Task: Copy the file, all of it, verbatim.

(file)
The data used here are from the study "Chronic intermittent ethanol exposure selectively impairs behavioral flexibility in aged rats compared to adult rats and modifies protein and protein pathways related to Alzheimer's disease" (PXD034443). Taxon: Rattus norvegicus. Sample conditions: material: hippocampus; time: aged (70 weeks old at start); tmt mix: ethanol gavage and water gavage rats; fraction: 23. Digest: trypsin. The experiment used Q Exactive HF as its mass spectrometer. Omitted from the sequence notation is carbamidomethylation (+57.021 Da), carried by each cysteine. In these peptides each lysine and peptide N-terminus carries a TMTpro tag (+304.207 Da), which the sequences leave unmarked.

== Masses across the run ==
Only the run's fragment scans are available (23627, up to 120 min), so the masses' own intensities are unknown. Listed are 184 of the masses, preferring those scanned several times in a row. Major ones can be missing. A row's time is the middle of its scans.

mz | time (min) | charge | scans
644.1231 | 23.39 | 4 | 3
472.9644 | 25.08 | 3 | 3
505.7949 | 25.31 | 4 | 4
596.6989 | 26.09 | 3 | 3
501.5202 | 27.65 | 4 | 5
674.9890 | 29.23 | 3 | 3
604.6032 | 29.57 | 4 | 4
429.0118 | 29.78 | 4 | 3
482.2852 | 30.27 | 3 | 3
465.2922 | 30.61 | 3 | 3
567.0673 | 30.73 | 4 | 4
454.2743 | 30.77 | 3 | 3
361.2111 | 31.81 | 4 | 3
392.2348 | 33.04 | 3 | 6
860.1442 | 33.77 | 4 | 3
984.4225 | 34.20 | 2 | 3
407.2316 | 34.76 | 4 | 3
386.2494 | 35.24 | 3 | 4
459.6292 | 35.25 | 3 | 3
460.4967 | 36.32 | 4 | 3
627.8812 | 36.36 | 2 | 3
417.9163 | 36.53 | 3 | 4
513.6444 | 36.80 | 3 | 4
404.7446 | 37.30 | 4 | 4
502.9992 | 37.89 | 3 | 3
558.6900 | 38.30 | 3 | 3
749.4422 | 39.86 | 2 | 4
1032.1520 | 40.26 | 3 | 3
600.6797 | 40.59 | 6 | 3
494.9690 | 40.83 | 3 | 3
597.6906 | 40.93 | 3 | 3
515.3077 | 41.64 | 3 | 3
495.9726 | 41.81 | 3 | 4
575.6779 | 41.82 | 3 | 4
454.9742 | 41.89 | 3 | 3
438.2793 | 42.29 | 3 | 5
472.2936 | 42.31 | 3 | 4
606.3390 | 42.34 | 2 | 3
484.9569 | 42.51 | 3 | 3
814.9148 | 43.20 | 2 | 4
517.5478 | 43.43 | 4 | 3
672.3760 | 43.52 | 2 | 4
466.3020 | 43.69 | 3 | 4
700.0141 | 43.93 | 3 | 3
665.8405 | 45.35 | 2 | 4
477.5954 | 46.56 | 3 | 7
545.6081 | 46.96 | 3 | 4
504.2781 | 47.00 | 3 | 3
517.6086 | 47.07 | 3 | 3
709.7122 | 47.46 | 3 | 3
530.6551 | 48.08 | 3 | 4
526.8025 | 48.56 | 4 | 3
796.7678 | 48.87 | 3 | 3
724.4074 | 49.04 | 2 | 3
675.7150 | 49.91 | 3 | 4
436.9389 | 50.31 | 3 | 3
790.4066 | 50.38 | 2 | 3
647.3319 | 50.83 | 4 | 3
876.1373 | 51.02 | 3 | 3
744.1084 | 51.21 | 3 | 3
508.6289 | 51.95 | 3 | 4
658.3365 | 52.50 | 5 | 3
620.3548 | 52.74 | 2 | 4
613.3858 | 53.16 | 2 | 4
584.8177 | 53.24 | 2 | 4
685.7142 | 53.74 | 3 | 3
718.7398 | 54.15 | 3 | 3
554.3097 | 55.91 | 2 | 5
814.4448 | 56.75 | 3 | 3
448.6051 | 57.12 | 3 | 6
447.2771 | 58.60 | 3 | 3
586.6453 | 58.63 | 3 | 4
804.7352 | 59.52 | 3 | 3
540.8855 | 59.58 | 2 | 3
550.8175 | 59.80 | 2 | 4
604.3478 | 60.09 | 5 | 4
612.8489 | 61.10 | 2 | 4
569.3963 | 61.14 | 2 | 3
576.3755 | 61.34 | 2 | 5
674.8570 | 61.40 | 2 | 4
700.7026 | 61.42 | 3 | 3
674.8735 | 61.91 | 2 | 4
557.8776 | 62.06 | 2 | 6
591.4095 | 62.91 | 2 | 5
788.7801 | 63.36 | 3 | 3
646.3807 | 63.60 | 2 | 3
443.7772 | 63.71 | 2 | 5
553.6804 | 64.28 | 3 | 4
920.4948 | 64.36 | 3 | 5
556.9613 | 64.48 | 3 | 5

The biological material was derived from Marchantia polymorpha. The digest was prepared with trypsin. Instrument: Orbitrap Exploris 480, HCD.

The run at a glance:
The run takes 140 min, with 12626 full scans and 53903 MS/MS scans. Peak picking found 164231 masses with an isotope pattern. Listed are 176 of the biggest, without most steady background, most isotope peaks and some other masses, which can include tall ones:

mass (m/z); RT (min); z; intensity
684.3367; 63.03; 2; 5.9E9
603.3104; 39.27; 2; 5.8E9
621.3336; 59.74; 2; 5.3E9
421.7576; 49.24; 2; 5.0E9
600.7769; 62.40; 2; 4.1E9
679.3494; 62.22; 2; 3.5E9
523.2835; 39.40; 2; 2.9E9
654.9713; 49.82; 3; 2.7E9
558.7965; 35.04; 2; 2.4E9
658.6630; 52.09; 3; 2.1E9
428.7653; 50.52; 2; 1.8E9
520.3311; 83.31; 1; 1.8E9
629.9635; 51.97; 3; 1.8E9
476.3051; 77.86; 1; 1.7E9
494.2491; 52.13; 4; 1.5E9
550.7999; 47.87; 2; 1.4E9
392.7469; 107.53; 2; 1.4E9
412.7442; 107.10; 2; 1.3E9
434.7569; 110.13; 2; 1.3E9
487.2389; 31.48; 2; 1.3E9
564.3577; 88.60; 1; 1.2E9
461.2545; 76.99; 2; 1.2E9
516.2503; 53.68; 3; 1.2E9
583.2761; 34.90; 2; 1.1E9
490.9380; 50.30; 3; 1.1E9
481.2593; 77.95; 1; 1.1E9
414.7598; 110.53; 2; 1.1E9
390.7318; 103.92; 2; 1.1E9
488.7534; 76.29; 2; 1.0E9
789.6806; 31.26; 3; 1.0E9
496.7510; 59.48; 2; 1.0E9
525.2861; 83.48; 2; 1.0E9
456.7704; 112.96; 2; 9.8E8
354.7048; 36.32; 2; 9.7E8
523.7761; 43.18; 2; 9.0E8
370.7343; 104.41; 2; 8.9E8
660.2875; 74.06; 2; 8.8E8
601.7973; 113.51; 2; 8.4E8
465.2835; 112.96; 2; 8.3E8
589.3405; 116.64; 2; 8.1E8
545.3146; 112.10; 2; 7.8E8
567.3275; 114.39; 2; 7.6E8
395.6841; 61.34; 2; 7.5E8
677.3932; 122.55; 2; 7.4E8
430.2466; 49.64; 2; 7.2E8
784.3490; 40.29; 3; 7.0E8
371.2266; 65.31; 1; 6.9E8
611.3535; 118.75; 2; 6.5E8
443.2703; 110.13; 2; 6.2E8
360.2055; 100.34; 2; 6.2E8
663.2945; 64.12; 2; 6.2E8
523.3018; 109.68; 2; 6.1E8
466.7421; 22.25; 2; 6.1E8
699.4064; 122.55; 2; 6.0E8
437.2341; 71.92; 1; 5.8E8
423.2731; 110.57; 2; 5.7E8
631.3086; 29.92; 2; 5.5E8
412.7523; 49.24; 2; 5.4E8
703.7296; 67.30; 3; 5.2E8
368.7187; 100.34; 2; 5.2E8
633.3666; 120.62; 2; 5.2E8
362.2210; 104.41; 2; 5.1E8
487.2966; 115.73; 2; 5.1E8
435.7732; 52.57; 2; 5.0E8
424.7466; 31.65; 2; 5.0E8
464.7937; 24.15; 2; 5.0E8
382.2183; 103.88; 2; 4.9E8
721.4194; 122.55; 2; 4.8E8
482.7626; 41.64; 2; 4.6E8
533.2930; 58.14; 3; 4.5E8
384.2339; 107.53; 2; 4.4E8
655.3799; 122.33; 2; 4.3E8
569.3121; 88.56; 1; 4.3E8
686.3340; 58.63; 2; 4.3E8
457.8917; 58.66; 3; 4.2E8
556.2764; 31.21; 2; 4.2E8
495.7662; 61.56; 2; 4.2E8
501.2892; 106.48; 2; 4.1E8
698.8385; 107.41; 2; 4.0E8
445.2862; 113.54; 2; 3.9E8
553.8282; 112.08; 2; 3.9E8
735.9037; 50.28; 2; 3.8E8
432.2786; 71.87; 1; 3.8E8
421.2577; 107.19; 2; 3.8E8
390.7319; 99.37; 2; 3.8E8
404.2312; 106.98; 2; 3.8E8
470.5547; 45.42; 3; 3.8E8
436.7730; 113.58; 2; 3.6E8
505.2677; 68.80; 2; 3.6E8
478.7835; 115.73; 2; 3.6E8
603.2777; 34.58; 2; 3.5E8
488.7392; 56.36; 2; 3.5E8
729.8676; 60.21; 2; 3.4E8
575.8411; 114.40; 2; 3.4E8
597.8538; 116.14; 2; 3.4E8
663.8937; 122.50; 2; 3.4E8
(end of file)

The data used here are from the study "Chronic intermittent ethanol exposure selectively impairs behavioral flexibility in aged rats compared to adult rats and modifies protein and protein pathways related to Alzheimer's disease" (PXD034443). Taxon: Rattus norvegicus. Sample conditions: material: hippocampus; time: aged (70 weeks old at start); tmt mix: ethanol gavage and water gavage rats; fraction: 23. Digest: trypsin. The experiment used Q Exactive HF as its mass spectrometer. Omitted from the sequence notation is carbamidomethylation (+57.021 Da), carried by each cysteine. In these peptides each lysine and peptide N-terminus carries a TMTpro tag (+304.207 Da), which the sequences leave unmarked.

== Masses across the run ==
Only the run's fragment scans are available (23627, up to 120 min), so the masses' own intensities are unknown. Listed are 184 of the masses, preferring those scanned several times in a row. Major ones can be missing. A row's time is the middle of its scans.

mz | time (min) | charge | scans
644.1231 | 23.39 | 4 | 3
472.9644 | 25.08 | 3 | 3
505.7949 | 25.31 | 4 | 4
596.6989 | 26.09 | 3 | 3
501.5202 | 27.65 | 4 | 5
674.9890 | 29.23 | 3 | 3
604.6032 | 29.57 | 4 | 4
429.0118 | 29.78 | 4 | 3
482.2852 | 30.27 | 3 | 3
465.2922 | 30.61 | 3 | 3
567.0673 | 30.73 | 4 | 4
454.2743 | 30.77 | 3 | 3
361.2111 | 31.81 | 4 | 3
392.2348 | 33.04 | 3 | 6
860.1442 | 33.77 | 4 | 3
984.4225 | 34.20 | 2 | 3
407.2316 | 34.76 | 4 | 3
386.2494 | 35.24 | 3 | 4
459.6292 | 35.25 | 3 | 3
460.4967 | 36.32 | 4 | 3
627.8812 | 36.36 | 2 | 3
417.9163 | 36.53 | 3 | 4
513.6444 | 36.80 | 3 | 4
404.7446 | 37.30 | 4 | 4
502.9992 | 37.89 | 3 | 3
558.6900 | 38.30 | 3 | 3
749.4422 | 39.86 | 2 | 4
1032.1520 | 40.26 | 3 | 3
600.6797 | 40.59 | 6 | 3
494.9690 | 40.83 | 3 | 3
597.6906 | 40.93 | 3 | 3
515.3077 | 41.64 | 3 | 3
495.9726 | 41.81 | 3 | 4
575.6779 | 41.82 | 3 | 4
454.9742 | 41.89 | 3 | 3
438.2793 | 42.29 | 3 | 5
472.2936 | 42.31 | 3 | 4
606.3390 | 42.34 | 2 | 3
484.9569 | 42.51 | 3 | 3
814.9148 | 43.20 | 2 | 4
517.5478 | 43.43 | 4 | 3
672.3760 | 43.52 | 2 | 4
466.3020 | 43.69 | 3 | 4
700.0141 | 43.93 | 3 | 3
665.8405 | 45.35 | 2 | 4
477.5954 | 46.56 | 3 | 7
545.6081 | 46.96 | 3 | 4
504.2781 | 47.00 | 3 | 3
517.6086 | 47.07 | 3 | 3
709.7122 | 47.46 | 3 | 3
530.6551 | 48.08 | 3 | 4
526.8025 | 48.56 | 4 | 3
796.7678 | 48.87 | 3 | 3
724.4074 | 49.04 | 2 | 3
675.7150 | 49.91 | 3 | 4
436.9389 | 50.31 | 3 | 3
790.4066 | 50.38 | 2 | 3
647.3319 | 50.83 | 4 | 3
876.1373 | 51.02 | 3 | 3
744.1084 | 51.21 | 3 | 3
508.6289 | 51.95 | 3 | 4
658.3365 | 52.50 | 5 | 3
620.3548 | 52.74 | 2 | 4
613.3858 | 53.16 | 2 | 4
584.8177 | 53.24 | 2 | 4
685.7142 | 53.74 | 3 | 3
718.7398 | 54.15 | 3 | 3
554.3097 | 55.91 | 2 | 5
814.4448 | 56.75 | 3 | 3
448.6051 | 57.12 | 3 | 6
447.2771 | 58.60 | 3 | 3
586.6453 | 58.63 | 3 | 4
804.7352 | 59.52 | 3 | 3
540.8855 | 59.58 | 2 | 3
550.8175 | 59.80 | 2 | 4
604.3478 | 60.09 | 5 | 4
612.8489 | 61.10 | 2 | 4
569.3963 | 61.14 | 2 | 3
576.3755 | 61.34 | 2 | 5
674.8570 | 61.40 | 2 | 4
700.7026 | 61.42 | 3 | 3
674.8735 | 61.91 | 2 | 4
557.8776 | 62.06 | 2 | 6
591.4095 | 62.91 | 2 | 5
788.7801 | 63.36 | 3 | 3
646.3807 | 63.60 | 2 | 3
443.7772 | 63.71 | 2 | 5
553.6804 | 64.28 | 3 | 4
920.4948 | 64.36 | 3 | 5
556.9613 | 64.48 | 3 | 5

The biological material was derived from Marchantia polymorpha. The digest was prepared with trypsin. Instrument: Orbitrap Exploris 480, HCD.

The run at a glance:
The run takes 140 min, with 12626 full scans and 53903 MS/MS scans. Peak picking found 164231 masses with an isotope pattern. Listed are 176 of the biggest, without most steady background, most isotope peaks and some other masses, which can include tall ones:

mass (m/z); RT (min); z; intensity
684.3367; 63.03; 2; 5.9E9
603.3104; 39.27; 2; 5.8E9
621.3336; 59.74; 2; 5.3E9
421.7576; 49.24; 2; 5.0E9
600.7769; 62.40; 2; 4.1E9
679.3494; 62.22; 2; 3.5E9
523.2835; 39.40; 2; 2.9E9
654.9713; 49.82; 3; 2.7E9
558.7965; 35.04; 2; 2.4E9
658.6630; 52.09; 3; 2.1E9
428.7653; 50.52; 2; 1.8E9
520.3311; 83.31; 1; 1.8E9
629.9635; 51.97; 3; 1.8E9
476.3051; 77.86; 1; 1.7E9
494.2491; 52.13; 4; 1.5E9
550.7999; 47.87; 2; 1.4E9
392.7469; 107.53; 2; 1.4E9
412.7442; 107.10; 2; 1.3E9
434.7569; 110.13; 2; 1.3E9
487.2389; 31.48; 2; 1.3E9
564.3577; 88.60; 1; 1.2E9
461.2545; 76.99; 2; 1.2E9
516.2503; 53.68; 3; 1.2E9
583.2761; 34.90; 2; 1.1E9
490.9380; 50.30; 3; 1.1E9
481.2593; 77.95; 1; 1.1E9
414.7598; 110.53; 2; 1.1E9
390.7318; 103.92; 2; 1.1E9
488.7534; 76.29; 2; 1.0E9
789.6806; 31.26; 3; 1.0E9
496.7510; 59.48; 2; 1.0E9
525.2861; 83.48; 2; 1.0E9
456.7704; 112.96; 2; 9.8E8
354.7048; 36.32; 2; 9.7E8
523.7761; 43.18; 2; 9.0E8
370.7343; 104.41; 2; 8.9E8
660.2875; 74.06; 2; 8.8E8
601.7973; 113.51; 2; 8.4E8
465.2835; 112.96; 2; 8.3E8
589.3405; 116.64; 2; 8.1E8
545.3146; 112.10; 2; 7.8E8
567.3275; 114.39; 2; 7.6E8
395.6841; 61.34; 2; 7.5E8
677.3932; 122.55; 2; 7.4E8
430.2466; 49.64; 2; 7.2E8
784.3490; 40.29; 3; 7.0E8
371.2266; 65.31; 1; 6.9E8
611.3535; 118.75; 2; 6.5E8
443.2703; 110.13; 2; 6.2E8
360.2055; 100.34; 2; 6.2E8
663.2945; 64.12; 2; 6.2E8
523.3018; 109.68; 2; 6.1E8
466.7421; 22.25; 2; 6.1E8
699.4064; 122.55; 2; 6.0E8
437.2341; 71.92; 1; 5.8E8
423.2731; 110.57; 2; 5.7E8
631.3086; 29.92; 2; 5.5E8
412.7523; 49.24; 2; 5.4E8
703.7296; 67.30; 3; 5.2E8
368.7187; 100.34; 2; 5.2E8
633.3666; 120.62; 2; 5.2E8
362.2210; 104.41; 2; 5.1E8
487.2966; 115.73; 2; 5.1E8
435.7732; 52.57; 2; 5.0E8
424.7466; 31.65; 2; 5.0E8
464.7937; 24.15; 2; 5.0E8
382.2183; 103.88; 2; 4.9E8
721.4194; 122.55; 2; 4.8E8
482.7626; 41.64; 2; 4.6E8
533.2930; 58.14; 3; 4.5E8
384.2339; 107.53; 2; 4.4E8
655.3799; 122.33; 2; 4.3E8
569.3121; 88.56; 1; 4.3E8
686.3340; 58.63; 2; 4.3E8
457.8917; 58.66; 3; 4.2E8
556.2764; 31.21; 2; 4.2E8
495.7662; 61.56; 2; 4.2E8
501.2892; 106.48; 2; 4.1E8
698.8385; 107.41; 2; 4.0E8
445.2862; 113.54; 2; 3.9E8
553.8282; 112.08; 2; 3.9E8
735.9037; 50.28; 2; 3.8E8
432.2786; 71.87; 1; 3.8E8
421.2577; 107.19; 2; 3.8E8
390.7319; 99.37; 2; 3.8E8
404.2312; 106.98; 2; 3.8E8
470.5547; 45.42; 3; 3.8E8
436.7730; 113.58; 2; 3.6E8
505.2677; 68.80; 2; 3.6E8
478.7835; 115.73; 2; 3.6E8
603.2777; 34.58; 2; 3.5E8
488.7392; 56.36; 2; 3.5E8
729.8676; 60.21; 2; 3.4E8
575.8411; 114.40; 2; 3.4E8
597.8538; 116.14; 2; 3.4E8
663.8937; 122.50; 2; 3.4E8